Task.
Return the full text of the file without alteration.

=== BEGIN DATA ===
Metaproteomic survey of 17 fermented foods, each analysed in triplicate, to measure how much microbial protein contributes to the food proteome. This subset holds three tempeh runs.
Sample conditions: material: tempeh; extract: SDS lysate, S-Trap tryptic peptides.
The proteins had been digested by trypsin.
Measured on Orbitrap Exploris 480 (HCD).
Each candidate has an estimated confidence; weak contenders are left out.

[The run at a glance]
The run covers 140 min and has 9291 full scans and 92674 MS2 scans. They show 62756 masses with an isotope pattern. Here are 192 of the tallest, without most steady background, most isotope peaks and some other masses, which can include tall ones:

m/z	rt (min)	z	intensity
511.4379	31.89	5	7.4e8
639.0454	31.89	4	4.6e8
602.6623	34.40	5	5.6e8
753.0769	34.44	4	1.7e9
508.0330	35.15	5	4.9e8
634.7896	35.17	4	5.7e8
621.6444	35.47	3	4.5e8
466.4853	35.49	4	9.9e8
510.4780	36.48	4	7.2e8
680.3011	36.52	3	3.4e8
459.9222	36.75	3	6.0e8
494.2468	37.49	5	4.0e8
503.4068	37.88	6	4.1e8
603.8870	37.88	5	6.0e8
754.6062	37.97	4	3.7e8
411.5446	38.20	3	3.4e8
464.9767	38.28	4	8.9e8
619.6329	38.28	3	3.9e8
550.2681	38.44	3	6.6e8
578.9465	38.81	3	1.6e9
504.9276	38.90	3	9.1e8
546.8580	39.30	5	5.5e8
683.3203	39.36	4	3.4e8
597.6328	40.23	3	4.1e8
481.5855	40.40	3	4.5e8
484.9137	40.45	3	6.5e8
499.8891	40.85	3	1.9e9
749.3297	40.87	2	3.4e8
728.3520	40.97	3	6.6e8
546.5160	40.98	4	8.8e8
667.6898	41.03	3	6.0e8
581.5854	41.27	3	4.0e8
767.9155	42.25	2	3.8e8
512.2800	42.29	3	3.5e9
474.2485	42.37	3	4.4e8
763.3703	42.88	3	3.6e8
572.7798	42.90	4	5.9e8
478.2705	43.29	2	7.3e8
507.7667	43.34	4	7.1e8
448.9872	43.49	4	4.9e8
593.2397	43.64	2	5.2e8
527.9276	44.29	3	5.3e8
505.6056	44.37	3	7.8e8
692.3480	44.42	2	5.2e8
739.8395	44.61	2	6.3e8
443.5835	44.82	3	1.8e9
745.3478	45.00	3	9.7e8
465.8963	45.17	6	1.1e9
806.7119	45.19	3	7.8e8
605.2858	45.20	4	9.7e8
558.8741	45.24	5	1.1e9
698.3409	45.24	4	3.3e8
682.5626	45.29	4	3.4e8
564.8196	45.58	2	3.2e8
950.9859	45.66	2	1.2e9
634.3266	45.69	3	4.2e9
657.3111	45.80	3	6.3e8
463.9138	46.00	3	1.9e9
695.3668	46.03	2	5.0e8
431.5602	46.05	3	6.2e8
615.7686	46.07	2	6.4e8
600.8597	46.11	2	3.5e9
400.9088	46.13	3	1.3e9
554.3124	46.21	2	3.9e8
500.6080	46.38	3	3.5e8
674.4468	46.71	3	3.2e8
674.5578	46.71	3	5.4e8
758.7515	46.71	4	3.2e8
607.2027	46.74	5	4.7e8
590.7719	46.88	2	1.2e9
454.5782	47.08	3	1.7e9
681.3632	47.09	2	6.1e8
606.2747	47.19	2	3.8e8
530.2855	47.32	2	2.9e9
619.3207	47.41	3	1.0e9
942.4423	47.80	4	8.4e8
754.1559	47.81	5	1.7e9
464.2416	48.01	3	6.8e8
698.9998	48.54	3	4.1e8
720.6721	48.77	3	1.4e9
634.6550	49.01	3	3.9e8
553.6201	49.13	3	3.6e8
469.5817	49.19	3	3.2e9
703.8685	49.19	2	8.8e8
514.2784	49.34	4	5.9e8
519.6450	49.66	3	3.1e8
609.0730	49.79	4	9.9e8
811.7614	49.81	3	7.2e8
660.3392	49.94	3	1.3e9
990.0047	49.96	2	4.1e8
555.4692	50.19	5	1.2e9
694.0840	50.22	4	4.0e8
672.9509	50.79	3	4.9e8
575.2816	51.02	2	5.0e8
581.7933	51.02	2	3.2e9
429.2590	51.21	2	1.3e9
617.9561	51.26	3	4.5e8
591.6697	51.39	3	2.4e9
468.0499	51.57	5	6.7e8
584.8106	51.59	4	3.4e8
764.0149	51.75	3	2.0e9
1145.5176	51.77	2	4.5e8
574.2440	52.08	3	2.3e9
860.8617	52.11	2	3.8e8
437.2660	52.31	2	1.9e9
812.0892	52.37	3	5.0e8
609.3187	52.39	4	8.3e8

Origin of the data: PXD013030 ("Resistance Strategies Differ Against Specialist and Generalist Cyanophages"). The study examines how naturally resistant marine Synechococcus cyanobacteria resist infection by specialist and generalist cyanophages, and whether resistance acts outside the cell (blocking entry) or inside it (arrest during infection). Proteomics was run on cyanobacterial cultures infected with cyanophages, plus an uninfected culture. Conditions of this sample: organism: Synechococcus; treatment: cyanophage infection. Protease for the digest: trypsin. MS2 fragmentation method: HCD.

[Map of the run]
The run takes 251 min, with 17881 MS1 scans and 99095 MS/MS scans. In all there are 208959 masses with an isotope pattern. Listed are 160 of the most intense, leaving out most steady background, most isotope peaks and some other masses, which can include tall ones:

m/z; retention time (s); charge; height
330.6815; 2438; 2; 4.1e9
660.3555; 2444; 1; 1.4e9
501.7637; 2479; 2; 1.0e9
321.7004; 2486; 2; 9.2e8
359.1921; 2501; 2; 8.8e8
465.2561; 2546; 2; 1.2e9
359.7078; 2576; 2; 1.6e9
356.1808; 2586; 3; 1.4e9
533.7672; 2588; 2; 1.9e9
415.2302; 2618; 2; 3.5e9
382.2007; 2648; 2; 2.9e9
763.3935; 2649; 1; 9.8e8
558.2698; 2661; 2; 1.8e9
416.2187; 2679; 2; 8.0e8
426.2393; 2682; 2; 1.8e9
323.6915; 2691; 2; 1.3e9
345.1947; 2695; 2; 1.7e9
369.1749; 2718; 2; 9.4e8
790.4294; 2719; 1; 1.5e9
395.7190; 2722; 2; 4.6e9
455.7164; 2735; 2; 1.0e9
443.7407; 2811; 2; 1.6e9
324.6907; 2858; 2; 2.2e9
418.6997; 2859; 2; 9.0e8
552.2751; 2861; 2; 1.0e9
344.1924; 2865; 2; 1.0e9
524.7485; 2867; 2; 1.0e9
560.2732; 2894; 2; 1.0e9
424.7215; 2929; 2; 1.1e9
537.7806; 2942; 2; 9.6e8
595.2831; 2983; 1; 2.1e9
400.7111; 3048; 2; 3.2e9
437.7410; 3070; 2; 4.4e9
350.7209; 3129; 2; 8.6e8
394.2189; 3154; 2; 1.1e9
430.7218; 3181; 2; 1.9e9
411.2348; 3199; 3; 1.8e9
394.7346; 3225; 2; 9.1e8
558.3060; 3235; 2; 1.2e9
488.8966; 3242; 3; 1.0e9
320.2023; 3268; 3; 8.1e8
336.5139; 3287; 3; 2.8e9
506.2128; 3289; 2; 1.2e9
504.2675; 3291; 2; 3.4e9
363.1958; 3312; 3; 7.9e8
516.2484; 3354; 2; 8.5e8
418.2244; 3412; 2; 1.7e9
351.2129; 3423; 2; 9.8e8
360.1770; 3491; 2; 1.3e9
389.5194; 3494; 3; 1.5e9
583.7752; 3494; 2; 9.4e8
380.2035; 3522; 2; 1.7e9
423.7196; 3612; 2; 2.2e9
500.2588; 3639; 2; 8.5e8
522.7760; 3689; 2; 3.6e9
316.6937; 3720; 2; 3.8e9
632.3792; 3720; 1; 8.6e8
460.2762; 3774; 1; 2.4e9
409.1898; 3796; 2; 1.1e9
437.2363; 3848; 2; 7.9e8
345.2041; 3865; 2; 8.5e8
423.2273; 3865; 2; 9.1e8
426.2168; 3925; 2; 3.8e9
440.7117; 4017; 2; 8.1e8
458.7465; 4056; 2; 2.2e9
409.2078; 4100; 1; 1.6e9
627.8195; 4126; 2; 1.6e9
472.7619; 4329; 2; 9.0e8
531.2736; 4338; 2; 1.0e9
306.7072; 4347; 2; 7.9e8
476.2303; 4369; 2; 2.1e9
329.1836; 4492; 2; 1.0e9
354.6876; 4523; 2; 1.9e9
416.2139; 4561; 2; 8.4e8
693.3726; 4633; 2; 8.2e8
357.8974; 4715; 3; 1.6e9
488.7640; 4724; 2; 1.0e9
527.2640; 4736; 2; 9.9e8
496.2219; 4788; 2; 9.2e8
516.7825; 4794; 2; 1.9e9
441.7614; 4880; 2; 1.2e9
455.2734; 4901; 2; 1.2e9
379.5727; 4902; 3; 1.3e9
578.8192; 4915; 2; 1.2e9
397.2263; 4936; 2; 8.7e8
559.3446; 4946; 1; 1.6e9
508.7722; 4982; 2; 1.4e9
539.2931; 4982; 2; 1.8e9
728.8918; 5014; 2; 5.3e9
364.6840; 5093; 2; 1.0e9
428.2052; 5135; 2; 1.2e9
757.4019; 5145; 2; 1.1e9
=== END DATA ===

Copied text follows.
Metaproteomic survey of 17 fermented foods, each analysed in triplicate, to measure how much microbial protein contributes to the food proteome. This subset holds three tempeh runs.
Sample conditions: material: tempeh; extract: SDS lysate, S-Trap tryptic peptides.
The proteins had been digested by trypsin.
Measured on Orbitrap Exploris 480 (HCD).
Each candidate has an estimated confidence; weak contenders are left out.

[The run at a glance]
The run covers 140 min and has 9291 full scans and 92674 MS2 scans. They show 62756 masses with an isotope pattern. Here are 192 of the tallest, without most steady background, most isotope peaks and some other masses, which can include tall ones:

m/z	rt (min)	z	intensity
511.4379	31.89	5	7.4e8
639.0454	31.89	4	4.6e8
602.6623	34.40	5	5.6e8
753.0769	34.44	4	1.7e9
508.0330	35.15	5	4.9e8
634.7896	35.17	4	5.7e8
621.6444	35.47	3	4.5e8
466.4853	35.49	4	9.9e8
510.4780	36.48	4	7.2e8
680.3011	36.52	3	3.4e8
459.9222	36.75	3	6.0e8
494.2468	37.49	5	4.0e8
503.4068	37.88	6	4.1e8
603.8870	37.88	5	6.0e8
754.6062	37.97	4	3.7e8
411.5446	38.20	3	3.4e8
464.9767	38.28	4	8.9e8
619.6329	38.28	3	3.9e8
550.2681	38.44	3	6.6e8
578.9465	38.81	3	1.6e9
504.9276	38.90	3	9.1e8
546.8580	39.30	5	5.5e8
683.3203	39.36	4	3.4e8
597.6328	40.23	3	4.1e8
481.5855	40.40	3	4.5e8
484.9137	40.45	3	6.5e8
499.8891	40.85	3	1.9e9
749.3297	40.87	2	3.4e8
728.3520	40.97	3	6.6e8
546.5160	40.98	4	8.8e8
667.6898	41.03	3	6.0e8
581.5854	41.27	3	4.0e8
767.9155	42.25	2	3.8e8
512.2800	42.29	3	3.5e9
474.2485	42.37	3	4.4e8
763.3703	42.88	3	3.6e8
572.7798	42.90	4	5.9e8
478.2705	43.29	2	7.3e8
507.7667	43.34	4	7.1e8
448.9872	43.49	4	4.9e8
593.2397	43.64	2	5.2e8
527.9276	44.29	3	5.3e8
505.6056	44.37	3	7.8e8
692.3480	44.42	2	5.2e8
739.8395	44.61	2	6.3e8
443.5835	44.82	3	1.8e9
745.3478	45.00	3	9.7e8
465.8963	45.17	6	1.1e9
806.7119	45.19	3	7.8e8
605.2858	45.20	4	9.7e8
558.8741	45.24	5	1.1e9
698.3409	45.24	4	3.3e8
682.5626	45.29	4	3.4e8
564.8196	45.58	2	3.2e8
950.9859	45.66	2	1.2e9
634.3266	45.69	3	4.2e9
657.3111	45.80	3	6.3e8
463.9138	46.00	3	1.9e9
695.3668	46.03	2	5.0e8
431.5602	46.05	3	6.2e8
615.7686	46.07	2	6.4e8
600.8597	46.11	2	3.5e9
400.9088	46.13	3	1.3e9
554.3124	46.21	2	3.9e8
500.6080	46.38	3	3.5e8
674.4468	46.71	3	3.2e8
674.5578	46.71	3	5.4e8
758.7515	46.71	4	3.2e8
607.2027	46.74	5	4.7e8
590.7719	46.88	2	1.2e9
454.5782	47.08	3	1.7e9
681.3632	47.09	2	6.1e8
606.2747	47.19	2	3.8e8
530.2855	47.32	2	2.9e9
619.3207	47.41	3	1.0e9
942.4423	47.80	4	8.4e8
754.1559	47.81	5	1.7e9
464.2416	48.01	3	6.8e8
698.9998	48.54	3	4.1e8
720.6721	48.77	3	1.4e9
634.6550	49.01	3	3.9e8
553.6201	49.13	3	3.6e8
469.5817	49.19	3	3.2e9
703.8685	49.19	2	8.8e8
514.2784	49.34	4	5.9e8
519.6450	49.66	3	3.1e8
609.0730	49.79	4	9.9e8
811.7614	49.81	3	7.2e8
660.3392	49.94	3	1.3e9
990.0047	49.96	2	4.1e8
555.4692	50.19	5	1.2e9
694.0840	50.22	4	4.0e8
672.9509	50.79	3	4.9e8
575.2816	51.02	2	5.0e8
581.7933	51.02	2	3.2e9
429.2590	51.21	2	1.3e9
617.9561	51.26	3	4.5e8
591.6697	51.39	3	2.4e9
468.0499	51.57	5	6.7e8
584.8106	51.59	4	3.4e8
764.0149	51.75	3	2.0e9
1145.5176	51.77	2	4.5e8
574.2440	52.08	3	2.3e9
860.8617	52.11	2	3.8e8
437.2660	52.31	2	1.9e9
812.0892	52.37	3	5.0e8
609.3187	52.39	4	8.3e8

Origin of the data: PXD013030 ("Resistance Strategies Differ Against Specialist and Generalist Cyanophages"). The study examines how naturally resistant marine Synechococcus cyanobacteria resist infection by specialist and generalist cyanophages, and whether resistance acts outside the cell (blocking entry) or inside it (arrest during infection). Proteomics was run on cyanobacterial cultures infected with cyanophages, plus an uninfected culture. Conditions of this sample: organism: Synechococcus; treatment: cyanophage infection. Protease for the digest: trypsin. MS2 fragmentation method: HCD.

[Map of the run]
The run takes 251 min, with 17881 MS1 scans and 99095 MS/MS scans. In all there are 208959 masses with an isotope pattern. Listed are 160 of the most intense, leaving out most steady background, most isotope peaks and some other masses, which can include tall ones:

m/z; retention time (s); charge; height
330.6815; 2438; 2; 4.1e9
660.3555; 2444; 1; 1.4e9
501.7637; 2479; 2; 1.0e9
321.7004; 2486; 2; 9.2e8
359.1921; 2501; 2; 8.8e8
465.2561; 2546; 2; 1.2e9
359.7078; 2576; 2; 1.6e9
356.1808; 2586; 3; 1.4e9
533.7672; 2588; 2; 1.9e9
415.2302; 2618; 2; 3.5e9
382.2007; 2648; 2; 2.9e9
763.3935; 2649; 1; 9.8e8
558.2698; 2661; 2; 1.8e9
416.2187; 2679; 2; 8.0e8
426.2393; 2682; 2; 1.8e9
323.6915; 2691; 2; 1.3e9
345.1947; 2695; 2; 1.7e9
369.1749; 2718; 2; 9.4e8
790.4294; 2719; 1; 1.5e9
395.7190; 2722; 2; 4.6e9
455.7164; 2735; 2; 1.0e9
443.7407; 2811; 2; 1.6e9
324.6907; 2858; 2; 2.2e9
418.6997; 2859; 2; 9.0e8
552.2751; 2861; 2; 1.0e9
344.1924; 2865; 2; 1.0e9
524.7485; 2867; 2; 1.0e9
560.2732; 2894; 2; 1.0e9
424.7215; 2929; 2; 1.1e9
537.7806; 2942; 2; 9.6e8
595.2831; 2983; 1; 2.1e9
400.7111; 3048; 2; 3.2e9
437.7410; 3070; 2; 4.4e9
350.7209; 3129; 2; 8.6e8
394.2189; 3154; 2; 1.1e9
430.7218; 3181; 2; 1.9e9
411.2348; 3199; 3; 1.8e9
394.7346; 3225; 2; 9.1e8
558.3060; 3235; 2; 1.2e9
488.8966; 3242; 3; 1.0e9
320.2023; 3268; 3; 8.1e8
336.5139; 3287; 3; 2.8e9
506.2128; 3289; 2; 1.2e9
504.2675; 3291; 2; 3.4e9
363.1958; 3312; 3; 7.9e8
516.2484; 3354; 2; 8.5e8
418.2244; 3412; 2; 1.7e9
351.2129; 3423; 2; 9.8e8
360.1770; 3491; 2; 1.3e9
389.5194; 3494; 3; 1.5e9
583.7752; 3494; 2; 9.4e8
380.2035; 3522; 2; 1.7e9
423.7196; 3612; 2; 2.2e9
500.2588; 3639; 2; 8.5e8
522.7760; 3689; 2; 3.6e9
316.6937; 3720; 2; 3.8e9
632.3792; 3720; 1; 8.6e8
460.2762; 3774; 1; 2.4e9
409.1898; 3796; 2; 1.1e9
437.2363; 3848; 2; 7.9e8
345.2041; 3865; 2; 8.5e8
423.2273; 3865; 2; 9.1e8
426.2168; 3925; 2; 3.8e9
440.7117; 4017; 2; 8.1e8
458.7465; 4056; 2; 2.2e9
409.2078; 4100; 1; 1.6e9
627.8195; 4126; 2; 1.6e9
472.7619; 4329; 2; 9.0e8
531.2736; 4338; 2; 1.0e9
306.7072; 4347; 2; 7.9e8
476.2303; 4369; 2; 2.1e9
329.1836; 4492; 2; 1.0e9
354.6876; 4523; 2; 1.9e9
416.2139; 4561; 2; 8.4e8
693.3726; 4633; 2; 8.2e8
357.8974; 4715; 3; 1.6e9
488.7640; 4724; 2; 1.0e9
527.2640; 4736; 2; 9.9e8
496.2219; 4788; 2; 9.2e8
516.7825; 4794; 2; 1.9e9
441.7614; 4880; 2; 1.2e9
455.2734; 4901; 2; 1.2e9
379.5727; 4902; 3; 1.3e9
578.8192; 4915; 2; 1.2e9
397.2263; 4936; 2; 8.7e8
559.3446; 4946; 1; 1.6e9
508.7722; 4982; 2; 1.4e9
539.2931; 4982; 2; 1.8e9
728.8918; 5014; 2; 5.3e9
364.6840; 5093; 2; 1.0e9
428.2052; 5135; 2; 1.2e9
757.4019; 5145; 2; 1.1e9